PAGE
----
20 Years after signing of NAFTA, United States still refuses to comply with trucking provisions

Aduana_02_120 years after Mexico, Canada and the United States signed the North American Free Trade Agreement (NAFTA), the folly of the United States failure to fully comply with the trucking provisions of NAFTA as they apply to Mexico is increasing tensions between the two countries.

A few days ago, the consulting firm Standard & Poor’s released a study on the benefits that NAFTA has had on Mexico which has become primarily an exporter of manufactured goods. S&P reported that  trade grew sixfold over 741 billion dollars in 2012 from 117 billion dollars in 1993. Moreover, the United States exports more goods to Mexico (216 billion dollars) than China and Japan combined (181 billion dollars).

Trucks move 60% of the freight in international commerce between the two nations.

Since the issue of safety and qualifications have been firmly put to rest by the Federal Courts, opponents of any Mexican trucks operating in the United States have fallen back on the claim that Mexican trucks and drivers are unable and unwilling to comply with our rules and regulations, although statistics prove otherwise. It has had nothing to do with safety, ability to comply. It’s all been political posturing by groups like the Teamsters where, unlike Canada, they are not permitted to organize in Mexico because of the strength of the labor unions. Opposition for trade associations such as Owner-Operators Independent Drivers Association (OOIDA) has been for entirely different reason, using the bigotry and Mexenophobia of it’s President to attempt to bolster it’s membership. Ironically enough, OOIDA membership is actually falling instead of increasing.

The ban has resulted in an estimated damage at $ 30 billion , $1.5 billion dollars per year, this according to a Notice of Arbitration that has been held in abeyance since 2009 that was filed by the National Chamber of Motor Carrier Cargo (Canacar ), headed by Roberto Diaz, against U.S. government because by keeping its border closed has inhibited investment.

Mexico is fighting back on other fronts as we wait to see what will happen in October of this year when the Cross Border Pilot Program is scheduled to end. A good example of this is that Mexico has imposed rules that no longer allow the importation of used fleet trucks from the United States, the so-called “junk” trucks you see working drayage in the border commercial zones.

According to the National Association of Manufacturers of Buses, Trucks and Tractors ( Anapct ), chaired by Miguel Elizalde,  more than 10 thousand used heavy vehicles entered last year, representing 30% of sales of  trucks. The used vehicles imported from the United States no longer meet regulations for operating legally on Mexico’s Federal highways.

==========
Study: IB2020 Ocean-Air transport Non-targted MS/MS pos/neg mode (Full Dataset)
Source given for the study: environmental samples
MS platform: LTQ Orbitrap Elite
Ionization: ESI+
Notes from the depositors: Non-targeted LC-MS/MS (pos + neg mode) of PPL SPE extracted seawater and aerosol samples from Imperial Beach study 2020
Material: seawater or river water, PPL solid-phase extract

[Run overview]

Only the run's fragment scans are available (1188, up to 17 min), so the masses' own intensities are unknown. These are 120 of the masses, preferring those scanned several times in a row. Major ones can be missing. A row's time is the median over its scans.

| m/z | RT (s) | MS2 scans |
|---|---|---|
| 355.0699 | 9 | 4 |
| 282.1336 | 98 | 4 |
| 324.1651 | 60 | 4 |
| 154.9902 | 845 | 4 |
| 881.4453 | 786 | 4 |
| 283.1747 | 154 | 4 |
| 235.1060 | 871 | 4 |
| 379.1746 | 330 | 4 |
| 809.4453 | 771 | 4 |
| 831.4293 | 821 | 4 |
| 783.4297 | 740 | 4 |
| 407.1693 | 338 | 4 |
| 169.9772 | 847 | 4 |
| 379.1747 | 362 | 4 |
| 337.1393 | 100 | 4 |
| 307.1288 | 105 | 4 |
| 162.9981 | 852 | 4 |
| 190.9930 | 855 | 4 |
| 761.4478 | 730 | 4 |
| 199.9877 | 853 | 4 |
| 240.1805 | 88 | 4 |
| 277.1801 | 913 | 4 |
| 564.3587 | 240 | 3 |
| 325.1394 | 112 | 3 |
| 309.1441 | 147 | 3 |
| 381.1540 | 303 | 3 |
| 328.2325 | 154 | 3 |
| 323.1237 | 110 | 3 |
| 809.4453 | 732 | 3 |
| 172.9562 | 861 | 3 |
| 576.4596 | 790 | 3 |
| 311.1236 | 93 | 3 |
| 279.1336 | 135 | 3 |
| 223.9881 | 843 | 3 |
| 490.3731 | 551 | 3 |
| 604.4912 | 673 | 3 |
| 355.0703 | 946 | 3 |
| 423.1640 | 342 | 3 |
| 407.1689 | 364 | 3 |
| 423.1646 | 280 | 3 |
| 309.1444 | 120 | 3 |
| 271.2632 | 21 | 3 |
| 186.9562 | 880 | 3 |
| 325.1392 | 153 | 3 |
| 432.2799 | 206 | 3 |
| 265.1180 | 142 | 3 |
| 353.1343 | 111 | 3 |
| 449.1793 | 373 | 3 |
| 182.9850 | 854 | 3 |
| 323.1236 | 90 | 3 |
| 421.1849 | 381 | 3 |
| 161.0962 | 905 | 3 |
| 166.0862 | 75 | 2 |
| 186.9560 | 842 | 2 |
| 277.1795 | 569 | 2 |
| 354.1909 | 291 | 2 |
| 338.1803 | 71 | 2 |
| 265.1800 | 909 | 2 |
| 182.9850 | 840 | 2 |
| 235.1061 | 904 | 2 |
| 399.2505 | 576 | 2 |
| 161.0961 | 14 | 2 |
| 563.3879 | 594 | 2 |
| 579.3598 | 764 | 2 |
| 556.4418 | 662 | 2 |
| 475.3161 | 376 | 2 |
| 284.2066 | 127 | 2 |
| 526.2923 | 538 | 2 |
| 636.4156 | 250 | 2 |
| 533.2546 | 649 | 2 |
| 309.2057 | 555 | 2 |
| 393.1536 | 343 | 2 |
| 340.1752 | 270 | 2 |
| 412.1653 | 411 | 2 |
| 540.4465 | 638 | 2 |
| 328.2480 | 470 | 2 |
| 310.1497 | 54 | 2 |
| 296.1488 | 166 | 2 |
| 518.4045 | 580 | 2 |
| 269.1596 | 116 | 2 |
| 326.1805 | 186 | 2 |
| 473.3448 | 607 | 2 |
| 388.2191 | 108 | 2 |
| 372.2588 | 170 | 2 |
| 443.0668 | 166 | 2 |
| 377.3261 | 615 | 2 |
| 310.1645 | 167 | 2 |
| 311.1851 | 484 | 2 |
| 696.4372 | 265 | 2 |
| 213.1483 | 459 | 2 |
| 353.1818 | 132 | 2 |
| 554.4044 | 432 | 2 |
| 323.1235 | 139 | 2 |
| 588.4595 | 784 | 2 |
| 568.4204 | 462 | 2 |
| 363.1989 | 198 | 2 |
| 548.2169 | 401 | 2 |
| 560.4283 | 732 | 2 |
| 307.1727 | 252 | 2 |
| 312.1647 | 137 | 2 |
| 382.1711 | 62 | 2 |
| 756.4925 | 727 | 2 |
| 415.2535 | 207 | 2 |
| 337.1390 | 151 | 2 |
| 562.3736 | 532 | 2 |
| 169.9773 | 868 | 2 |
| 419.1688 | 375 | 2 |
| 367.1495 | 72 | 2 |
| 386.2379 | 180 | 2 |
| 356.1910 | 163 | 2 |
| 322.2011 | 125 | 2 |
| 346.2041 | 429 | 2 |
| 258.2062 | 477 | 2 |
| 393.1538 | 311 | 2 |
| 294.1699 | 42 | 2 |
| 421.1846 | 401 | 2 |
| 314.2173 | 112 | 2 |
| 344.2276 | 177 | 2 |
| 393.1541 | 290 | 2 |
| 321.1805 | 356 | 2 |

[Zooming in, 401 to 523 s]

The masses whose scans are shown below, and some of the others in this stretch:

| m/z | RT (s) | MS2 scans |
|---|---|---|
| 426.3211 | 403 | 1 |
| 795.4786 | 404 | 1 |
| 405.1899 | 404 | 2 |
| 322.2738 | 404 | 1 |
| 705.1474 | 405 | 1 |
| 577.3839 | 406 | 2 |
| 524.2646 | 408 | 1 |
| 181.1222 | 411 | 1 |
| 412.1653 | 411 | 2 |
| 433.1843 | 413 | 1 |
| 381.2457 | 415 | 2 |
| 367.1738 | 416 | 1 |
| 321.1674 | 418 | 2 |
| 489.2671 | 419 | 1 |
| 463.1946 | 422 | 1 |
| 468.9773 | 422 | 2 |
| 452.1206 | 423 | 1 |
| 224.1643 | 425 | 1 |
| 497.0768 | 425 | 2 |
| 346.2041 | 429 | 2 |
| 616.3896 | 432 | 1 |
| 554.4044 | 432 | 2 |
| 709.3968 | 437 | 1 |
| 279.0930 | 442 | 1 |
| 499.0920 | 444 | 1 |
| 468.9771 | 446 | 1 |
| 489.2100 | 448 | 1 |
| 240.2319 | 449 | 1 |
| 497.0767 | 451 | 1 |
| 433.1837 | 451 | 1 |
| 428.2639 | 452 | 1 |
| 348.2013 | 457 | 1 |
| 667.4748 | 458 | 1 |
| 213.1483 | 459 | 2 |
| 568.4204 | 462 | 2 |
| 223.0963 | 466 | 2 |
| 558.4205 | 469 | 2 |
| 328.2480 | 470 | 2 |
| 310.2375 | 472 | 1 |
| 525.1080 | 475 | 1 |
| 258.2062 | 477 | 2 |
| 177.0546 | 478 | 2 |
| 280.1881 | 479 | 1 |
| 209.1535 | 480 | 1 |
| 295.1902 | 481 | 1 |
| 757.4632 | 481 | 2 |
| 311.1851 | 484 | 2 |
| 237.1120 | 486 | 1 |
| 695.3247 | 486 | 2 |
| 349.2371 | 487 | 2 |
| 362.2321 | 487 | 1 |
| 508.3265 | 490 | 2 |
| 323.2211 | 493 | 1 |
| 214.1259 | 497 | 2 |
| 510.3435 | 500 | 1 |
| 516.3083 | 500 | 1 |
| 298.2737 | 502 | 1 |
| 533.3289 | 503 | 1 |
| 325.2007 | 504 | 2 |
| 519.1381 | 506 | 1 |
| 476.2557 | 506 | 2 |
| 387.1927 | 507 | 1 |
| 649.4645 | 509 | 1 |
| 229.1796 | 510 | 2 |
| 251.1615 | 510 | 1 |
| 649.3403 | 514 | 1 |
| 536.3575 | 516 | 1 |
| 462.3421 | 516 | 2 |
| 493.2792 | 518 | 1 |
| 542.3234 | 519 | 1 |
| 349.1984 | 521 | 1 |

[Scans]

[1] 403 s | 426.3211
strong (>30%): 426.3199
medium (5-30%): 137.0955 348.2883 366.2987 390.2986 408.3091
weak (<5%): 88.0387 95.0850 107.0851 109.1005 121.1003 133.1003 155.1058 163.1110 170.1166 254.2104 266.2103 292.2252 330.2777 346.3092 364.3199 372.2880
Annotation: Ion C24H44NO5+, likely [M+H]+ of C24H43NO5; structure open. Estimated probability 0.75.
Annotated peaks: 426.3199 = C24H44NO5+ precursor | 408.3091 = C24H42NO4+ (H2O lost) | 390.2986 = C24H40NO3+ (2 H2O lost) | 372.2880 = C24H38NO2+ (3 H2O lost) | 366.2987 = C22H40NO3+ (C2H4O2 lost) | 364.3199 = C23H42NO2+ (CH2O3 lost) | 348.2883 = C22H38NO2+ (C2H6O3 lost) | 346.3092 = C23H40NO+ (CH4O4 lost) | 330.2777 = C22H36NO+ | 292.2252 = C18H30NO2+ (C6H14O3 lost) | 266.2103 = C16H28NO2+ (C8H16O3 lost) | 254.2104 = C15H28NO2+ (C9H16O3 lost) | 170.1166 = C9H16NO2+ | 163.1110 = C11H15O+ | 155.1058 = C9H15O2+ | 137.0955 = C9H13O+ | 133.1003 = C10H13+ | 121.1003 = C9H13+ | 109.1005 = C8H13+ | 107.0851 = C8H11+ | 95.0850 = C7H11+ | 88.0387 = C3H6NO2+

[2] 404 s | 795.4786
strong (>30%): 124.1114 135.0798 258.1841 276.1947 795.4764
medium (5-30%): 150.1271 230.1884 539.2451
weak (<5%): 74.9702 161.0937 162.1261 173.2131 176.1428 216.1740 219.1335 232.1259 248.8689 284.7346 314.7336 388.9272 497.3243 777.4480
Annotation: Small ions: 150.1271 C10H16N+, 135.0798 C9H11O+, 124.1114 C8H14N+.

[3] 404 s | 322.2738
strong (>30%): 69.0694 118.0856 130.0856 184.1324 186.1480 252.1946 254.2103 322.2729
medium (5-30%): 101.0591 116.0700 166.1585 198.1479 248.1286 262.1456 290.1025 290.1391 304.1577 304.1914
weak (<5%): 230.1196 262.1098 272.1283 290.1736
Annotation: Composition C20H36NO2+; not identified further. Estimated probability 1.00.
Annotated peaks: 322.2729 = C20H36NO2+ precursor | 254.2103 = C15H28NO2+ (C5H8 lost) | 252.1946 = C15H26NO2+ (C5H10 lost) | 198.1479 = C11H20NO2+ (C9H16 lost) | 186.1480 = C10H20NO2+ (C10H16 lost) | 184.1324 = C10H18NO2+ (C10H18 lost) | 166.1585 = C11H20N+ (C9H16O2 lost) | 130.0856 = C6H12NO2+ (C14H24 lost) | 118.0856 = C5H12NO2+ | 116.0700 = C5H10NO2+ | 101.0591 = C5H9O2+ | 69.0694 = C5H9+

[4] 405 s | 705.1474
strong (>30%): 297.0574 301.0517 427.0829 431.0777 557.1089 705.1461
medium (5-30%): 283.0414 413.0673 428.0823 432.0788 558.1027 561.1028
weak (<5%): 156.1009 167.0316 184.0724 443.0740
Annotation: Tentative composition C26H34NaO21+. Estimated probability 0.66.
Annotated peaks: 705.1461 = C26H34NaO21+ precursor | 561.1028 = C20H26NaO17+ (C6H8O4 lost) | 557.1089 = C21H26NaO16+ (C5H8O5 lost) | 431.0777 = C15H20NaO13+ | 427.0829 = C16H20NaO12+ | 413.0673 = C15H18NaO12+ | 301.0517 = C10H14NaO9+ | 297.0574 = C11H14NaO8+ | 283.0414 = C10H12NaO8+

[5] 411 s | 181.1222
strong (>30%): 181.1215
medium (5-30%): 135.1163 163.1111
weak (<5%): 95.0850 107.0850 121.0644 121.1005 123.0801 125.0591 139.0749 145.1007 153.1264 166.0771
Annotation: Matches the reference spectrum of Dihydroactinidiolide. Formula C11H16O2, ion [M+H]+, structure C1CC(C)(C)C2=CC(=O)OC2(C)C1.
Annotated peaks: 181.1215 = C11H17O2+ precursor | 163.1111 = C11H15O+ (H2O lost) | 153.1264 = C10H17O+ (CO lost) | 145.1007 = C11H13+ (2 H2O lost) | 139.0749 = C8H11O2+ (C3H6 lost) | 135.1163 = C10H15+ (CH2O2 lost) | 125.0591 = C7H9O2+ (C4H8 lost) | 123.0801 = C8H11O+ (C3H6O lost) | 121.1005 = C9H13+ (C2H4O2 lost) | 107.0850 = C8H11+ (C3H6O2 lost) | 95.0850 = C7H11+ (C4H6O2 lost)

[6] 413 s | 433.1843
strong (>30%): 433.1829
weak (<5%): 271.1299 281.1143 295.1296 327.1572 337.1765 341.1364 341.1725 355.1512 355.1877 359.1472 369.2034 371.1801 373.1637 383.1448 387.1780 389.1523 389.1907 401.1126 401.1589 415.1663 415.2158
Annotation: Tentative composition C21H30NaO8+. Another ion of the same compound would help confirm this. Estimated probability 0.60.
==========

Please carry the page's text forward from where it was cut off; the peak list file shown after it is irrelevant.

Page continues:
Aduana_02_1The director of Grupo Bimbo, a company that has shown interest in cross-border transportation program, said the delays and clearance procedures are too time consuming for people and goods to cross the border, so it is urgent to ensure that customs are operating 24 hours a day and 52 weeks a year and that upgrades to the border infrastructure be upgraded.

The director stressed that it is unimaginable as dynamic as the economy of the border region is that these limitations still exist.

He said that “it is urgent we rethink the boundaries and the manner in which goods are transported and hopefully can release these restrictions.”

Grupo Bimbo is the largest commercial bakery in Mexico who owns several brand in the United States including Mrs. Bairds, Sara Lee, Oroweat, Entenmann’s, Thomas and Weston Foods.

We’re counting down to 5 months left in the Cross Border Pilot Program and the question is will the United States finally comply with their moral, legal and ethical obligation to allow the Mexican trucks access in the same manner as the Canadians have enjoyed for 22 years, or will the Obama Administration continue to allow themselves to be blackmailed by special interests and bogus safety groups? We know full well these groups are preparing lawsuits covering the same issues they’ve lost in Federal Court over the last two decades in an last ditch effort to prevent our compliance. CANACAR on the other hand has $30 billion good reasons why these groups should be ignored and the US should come into compliance.


This post is part of the following threads: Mexico Cross Border Pilot Program, NAFTA – ongoing stories on this site. View the thread timelines for more context on this post.